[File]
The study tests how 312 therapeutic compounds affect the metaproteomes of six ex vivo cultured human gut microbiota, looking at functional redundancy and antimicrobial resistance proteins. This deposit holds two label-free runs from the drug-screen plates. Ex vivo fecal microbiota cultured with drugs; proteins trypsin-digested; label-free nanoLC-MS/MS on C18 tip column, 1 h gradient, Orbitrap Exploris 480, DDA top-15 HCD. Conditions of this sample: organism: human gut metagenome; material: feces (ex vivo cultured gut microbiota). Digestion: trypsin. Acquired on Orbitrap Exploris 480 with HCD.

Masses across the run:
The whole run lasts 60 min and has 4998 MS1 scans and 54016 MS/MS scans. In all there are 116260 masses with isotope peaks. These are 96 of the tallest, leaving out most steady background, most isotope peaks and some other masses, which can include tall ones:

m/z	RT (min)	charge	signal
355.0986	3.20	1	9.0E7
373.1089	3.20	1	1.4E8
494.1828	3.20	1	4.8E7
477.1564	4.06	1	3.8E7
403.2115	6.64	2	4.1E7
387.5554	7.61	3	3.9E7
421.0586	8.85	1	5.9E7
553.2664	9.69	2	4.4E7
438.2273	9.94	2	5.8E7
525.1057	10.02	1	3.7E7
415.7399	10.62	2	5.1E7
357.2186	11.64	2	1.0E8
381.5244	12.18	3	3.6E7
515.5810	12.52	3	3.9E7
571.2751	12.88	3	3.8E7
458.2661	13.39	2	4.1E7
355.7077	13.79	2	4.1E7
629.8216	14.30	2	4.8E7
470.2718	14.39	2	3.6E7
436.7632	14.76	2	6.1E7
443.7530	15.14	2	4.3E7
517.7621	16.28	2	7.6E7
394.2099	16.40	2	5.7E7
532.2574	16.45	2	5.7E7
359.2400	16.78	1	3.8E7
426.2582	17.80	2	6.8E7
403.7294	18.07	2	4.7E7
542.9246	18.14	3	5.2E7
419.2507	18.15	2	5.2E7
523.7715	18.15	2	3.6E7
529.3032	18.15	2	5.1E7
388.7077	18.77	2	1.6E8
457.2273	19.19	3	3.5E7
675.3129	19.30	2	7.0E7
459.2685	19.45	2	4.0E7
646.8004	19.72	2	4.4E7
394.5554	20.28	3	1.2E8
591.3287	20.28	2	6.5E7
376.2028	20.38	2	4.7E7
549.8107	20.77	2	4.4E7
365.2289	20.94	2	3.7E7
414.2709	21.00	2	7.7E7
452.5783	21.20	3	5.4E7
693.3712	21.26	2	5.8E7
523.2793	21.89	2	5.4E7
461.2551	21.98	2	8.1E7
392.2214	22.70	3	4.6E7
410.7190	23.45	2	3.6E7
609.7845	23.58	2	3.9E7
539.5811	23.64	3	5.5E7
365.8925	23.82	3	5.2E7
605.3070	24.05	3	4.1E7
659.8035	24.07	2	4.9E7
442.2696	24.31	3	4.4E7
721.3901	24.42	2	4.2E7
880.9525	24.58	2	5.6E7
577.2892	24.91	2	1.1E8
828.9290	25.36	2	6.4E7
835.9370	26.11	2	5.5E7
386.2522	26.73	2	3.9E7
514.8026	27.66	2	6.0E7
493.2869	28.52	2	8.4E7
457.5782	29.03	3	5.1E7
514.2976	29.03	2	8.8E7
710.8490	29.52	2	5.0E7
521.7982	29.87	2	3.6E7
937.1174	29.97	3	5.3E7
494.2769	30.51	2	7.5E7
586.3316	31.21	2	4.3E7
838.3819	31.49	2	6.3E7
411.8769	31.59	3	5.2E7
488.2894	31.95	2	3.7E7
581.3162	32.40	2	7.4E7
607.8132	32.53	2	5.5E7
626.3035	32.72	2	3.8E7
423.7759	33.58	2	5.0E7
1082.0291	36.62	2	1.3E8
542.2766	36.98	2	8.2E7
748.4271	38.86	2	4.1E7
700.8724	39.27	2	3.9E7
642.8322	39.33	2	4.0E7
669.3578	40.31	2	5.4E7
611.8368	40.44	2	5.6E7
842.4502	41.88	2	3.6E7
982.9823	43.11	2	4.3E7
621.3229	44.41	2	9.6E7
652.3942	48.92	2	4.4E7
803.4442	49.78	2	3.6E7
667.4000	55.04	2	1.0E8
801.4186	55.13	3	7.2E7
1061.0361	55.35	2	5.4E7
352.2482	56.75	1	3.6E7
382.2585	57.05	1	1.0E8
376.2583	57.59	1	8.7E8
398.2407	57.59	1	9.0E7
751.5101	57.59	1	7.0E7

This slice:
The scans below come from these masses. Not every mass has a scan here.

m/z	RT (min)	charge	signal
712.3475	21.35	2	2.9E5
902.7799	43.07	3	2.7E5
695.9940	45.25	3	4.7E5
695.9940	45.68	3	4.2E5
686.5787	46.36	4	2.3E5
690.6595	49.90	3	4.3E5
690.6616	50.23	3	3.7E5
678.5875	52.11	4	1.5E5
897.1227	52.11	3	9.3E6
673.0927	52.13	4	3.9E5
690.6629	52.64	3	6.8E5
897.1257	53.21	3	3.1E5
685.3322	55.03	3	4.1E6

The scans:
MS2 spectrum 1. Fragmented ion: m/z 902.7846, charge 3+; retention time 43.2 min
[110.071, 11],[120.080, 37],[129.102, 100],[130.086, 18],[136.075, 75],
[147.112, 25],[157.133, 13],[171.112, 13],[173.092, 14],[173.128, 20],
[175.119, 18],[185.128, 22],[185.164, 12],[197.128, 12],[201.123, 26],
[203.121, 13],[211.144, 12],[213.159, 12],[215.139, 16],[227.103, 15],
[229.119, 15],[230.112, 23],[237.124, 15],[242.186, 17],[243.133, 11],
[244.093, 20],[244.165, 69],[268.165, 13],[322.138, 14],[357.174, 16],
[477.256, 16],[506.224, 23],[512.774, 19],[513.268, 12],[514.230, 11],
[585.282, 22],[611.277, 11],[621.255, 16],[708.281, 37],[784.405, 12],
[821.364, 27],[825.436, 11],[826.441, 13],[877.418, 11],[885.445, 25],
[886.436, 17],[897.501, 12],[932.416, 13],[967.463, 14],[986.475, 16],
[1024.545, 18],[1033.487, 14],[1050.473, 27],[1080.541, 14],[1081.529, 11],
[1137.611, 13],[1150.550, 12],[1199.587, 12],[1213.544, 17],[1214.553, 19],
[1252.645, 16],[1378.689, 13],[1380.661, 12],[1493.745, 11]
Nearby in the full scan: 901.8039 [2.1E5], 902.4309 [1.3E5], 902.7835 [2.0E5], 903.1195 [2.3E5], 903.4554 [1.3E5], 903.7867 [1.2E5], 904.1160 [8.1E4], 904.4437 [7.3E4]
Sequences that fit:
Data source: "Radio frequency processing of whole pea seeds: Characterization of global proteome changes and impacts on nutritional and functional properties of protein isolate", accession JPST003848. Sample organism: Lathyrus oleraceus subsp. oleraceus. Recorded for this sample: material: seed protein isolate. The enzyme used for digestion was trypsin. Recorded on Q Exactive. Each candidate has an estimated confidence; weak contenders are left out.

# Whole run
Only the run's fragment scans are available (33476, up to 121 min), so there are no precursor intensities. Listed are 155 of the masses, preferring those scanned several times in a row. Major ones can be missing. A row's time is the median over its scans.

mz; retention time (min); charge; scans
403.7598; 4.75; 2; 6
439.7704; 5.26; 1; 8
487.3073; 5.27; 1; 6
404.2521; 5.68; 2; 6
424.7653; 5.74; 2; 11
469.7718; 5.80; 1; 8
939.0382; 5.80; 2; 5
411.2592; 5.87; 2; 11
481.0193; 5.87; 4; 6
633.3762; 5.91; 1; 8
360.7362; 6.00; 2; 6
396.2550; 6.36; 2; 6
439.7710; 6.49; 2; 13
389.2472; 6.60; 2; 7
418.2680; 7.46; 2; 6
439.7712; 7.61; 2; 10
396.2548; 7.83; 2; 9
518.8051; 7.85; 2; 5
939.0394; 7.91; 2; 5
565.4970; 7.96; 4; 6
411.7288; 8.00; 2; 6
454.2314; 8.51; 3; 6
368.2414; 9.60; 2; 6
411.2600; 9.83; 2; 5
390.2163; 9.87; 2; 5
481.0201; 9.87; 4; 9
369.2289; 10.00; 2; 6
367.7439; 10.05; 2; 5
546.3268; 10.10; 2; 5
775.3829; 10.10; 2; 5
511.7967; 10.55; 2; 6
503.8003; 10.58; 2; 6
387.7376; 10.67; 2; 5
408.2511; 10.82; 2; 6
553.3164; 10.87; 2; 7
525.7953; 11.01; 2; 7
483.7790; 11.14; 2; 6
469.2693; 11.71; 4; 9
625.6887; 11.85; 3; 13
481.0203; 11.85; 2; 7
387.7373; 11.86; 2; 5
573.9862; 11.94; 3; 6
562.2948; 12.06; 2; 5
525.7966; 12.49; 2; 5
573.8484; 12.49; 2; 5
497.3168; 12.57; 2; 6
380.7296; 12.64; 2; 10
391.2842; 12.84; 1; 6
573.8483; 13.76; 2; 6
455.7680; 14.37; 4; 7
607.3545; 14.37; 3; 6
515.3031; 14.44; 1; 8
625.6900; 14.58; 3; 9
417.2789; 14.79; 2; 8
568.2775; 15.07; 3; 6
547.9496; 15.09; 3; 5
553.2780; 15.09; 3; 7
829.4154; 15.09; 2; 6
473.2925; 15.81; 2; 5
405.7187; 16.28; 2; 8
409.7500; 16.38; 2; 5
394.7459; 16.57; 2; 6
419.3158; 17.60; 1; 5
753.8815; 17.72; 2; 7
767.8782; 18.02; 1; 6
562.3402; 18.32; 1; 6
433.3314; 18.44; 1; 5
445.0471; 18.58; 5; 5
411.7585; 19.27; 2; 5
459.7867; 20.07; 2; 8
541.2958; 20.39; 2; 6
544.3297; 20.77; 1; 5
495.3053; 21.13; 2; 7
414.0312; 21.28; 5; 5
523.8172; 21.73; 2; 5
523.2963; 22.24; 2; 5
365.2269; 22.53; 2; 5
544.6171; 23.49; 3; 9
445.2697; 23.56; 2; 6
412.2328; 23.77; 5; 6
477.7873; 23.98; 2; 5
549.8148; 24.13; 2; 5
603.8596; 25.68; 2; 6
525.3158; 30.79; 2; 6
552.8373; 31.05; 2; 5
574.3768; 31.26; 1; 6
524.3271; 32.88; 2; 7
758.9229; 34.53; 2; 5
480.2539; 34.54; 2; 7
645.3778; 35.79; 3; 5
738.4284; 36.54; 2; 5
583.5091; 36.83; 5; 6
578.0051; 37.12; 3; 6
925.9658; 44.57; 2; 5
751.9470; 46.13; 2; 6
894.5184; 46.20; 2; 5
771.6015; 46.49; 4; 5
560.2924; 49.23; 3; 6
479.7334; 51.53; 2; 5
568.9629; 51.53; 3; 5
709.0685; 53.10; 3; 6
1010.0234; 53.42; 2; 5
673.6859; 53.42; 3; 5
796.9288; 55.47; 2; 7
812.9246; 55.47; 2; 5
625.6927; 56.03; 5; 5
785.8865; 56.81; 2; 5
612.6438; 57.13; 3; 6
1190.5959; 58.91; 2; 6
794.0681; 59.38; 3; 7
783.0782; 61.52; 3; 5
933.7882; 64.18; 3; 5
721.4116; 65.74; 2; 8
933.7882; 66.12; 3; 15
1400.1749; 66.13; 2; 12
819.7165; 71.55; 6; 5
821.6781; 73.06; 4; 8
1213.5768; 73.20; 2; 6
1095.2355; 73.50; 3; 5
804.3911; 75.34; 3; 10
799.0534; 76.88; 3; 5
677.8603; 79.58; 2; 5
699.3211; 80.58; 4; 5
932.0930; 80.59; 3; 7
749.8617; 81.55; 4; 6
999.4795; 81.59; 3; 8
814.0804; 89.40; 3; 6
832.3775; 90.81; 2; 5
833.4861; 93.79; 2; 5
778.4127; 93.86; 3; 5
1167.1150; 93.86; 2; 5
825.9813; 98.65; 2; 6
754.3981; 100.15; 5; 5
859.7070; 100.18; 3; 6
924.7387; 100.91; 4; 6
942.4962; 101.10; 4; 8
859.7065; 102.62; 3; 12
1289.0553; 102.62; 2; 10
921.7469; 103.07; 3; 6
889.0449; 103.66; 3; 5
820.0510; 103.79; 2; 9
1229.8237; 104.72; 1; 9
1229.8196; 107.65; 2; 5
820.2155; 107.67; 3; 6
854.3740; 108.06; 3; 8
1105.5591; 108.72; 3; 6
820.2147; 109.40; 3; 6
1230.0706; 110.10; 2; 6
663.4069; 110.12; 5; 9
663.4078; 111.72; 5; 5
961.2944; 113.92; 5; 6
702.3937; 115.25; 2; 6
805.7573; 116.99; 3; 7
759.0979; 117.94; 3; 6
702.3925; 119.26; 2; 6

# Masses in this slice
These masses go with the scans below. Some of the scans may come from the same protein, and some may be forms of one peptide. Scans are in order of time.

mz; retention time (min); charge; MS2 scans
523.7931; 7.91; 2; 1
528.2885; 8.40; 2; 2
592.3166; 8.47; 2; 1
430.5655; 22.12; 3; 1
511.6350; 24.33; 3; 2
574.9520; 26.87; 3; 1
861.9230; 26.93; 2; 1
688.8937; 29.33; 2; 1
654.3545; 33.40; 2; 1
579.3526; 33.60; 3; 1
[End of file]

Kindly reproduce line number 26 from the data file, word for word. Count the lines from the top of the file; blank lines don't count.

517.7621	16.28	2	7.6E7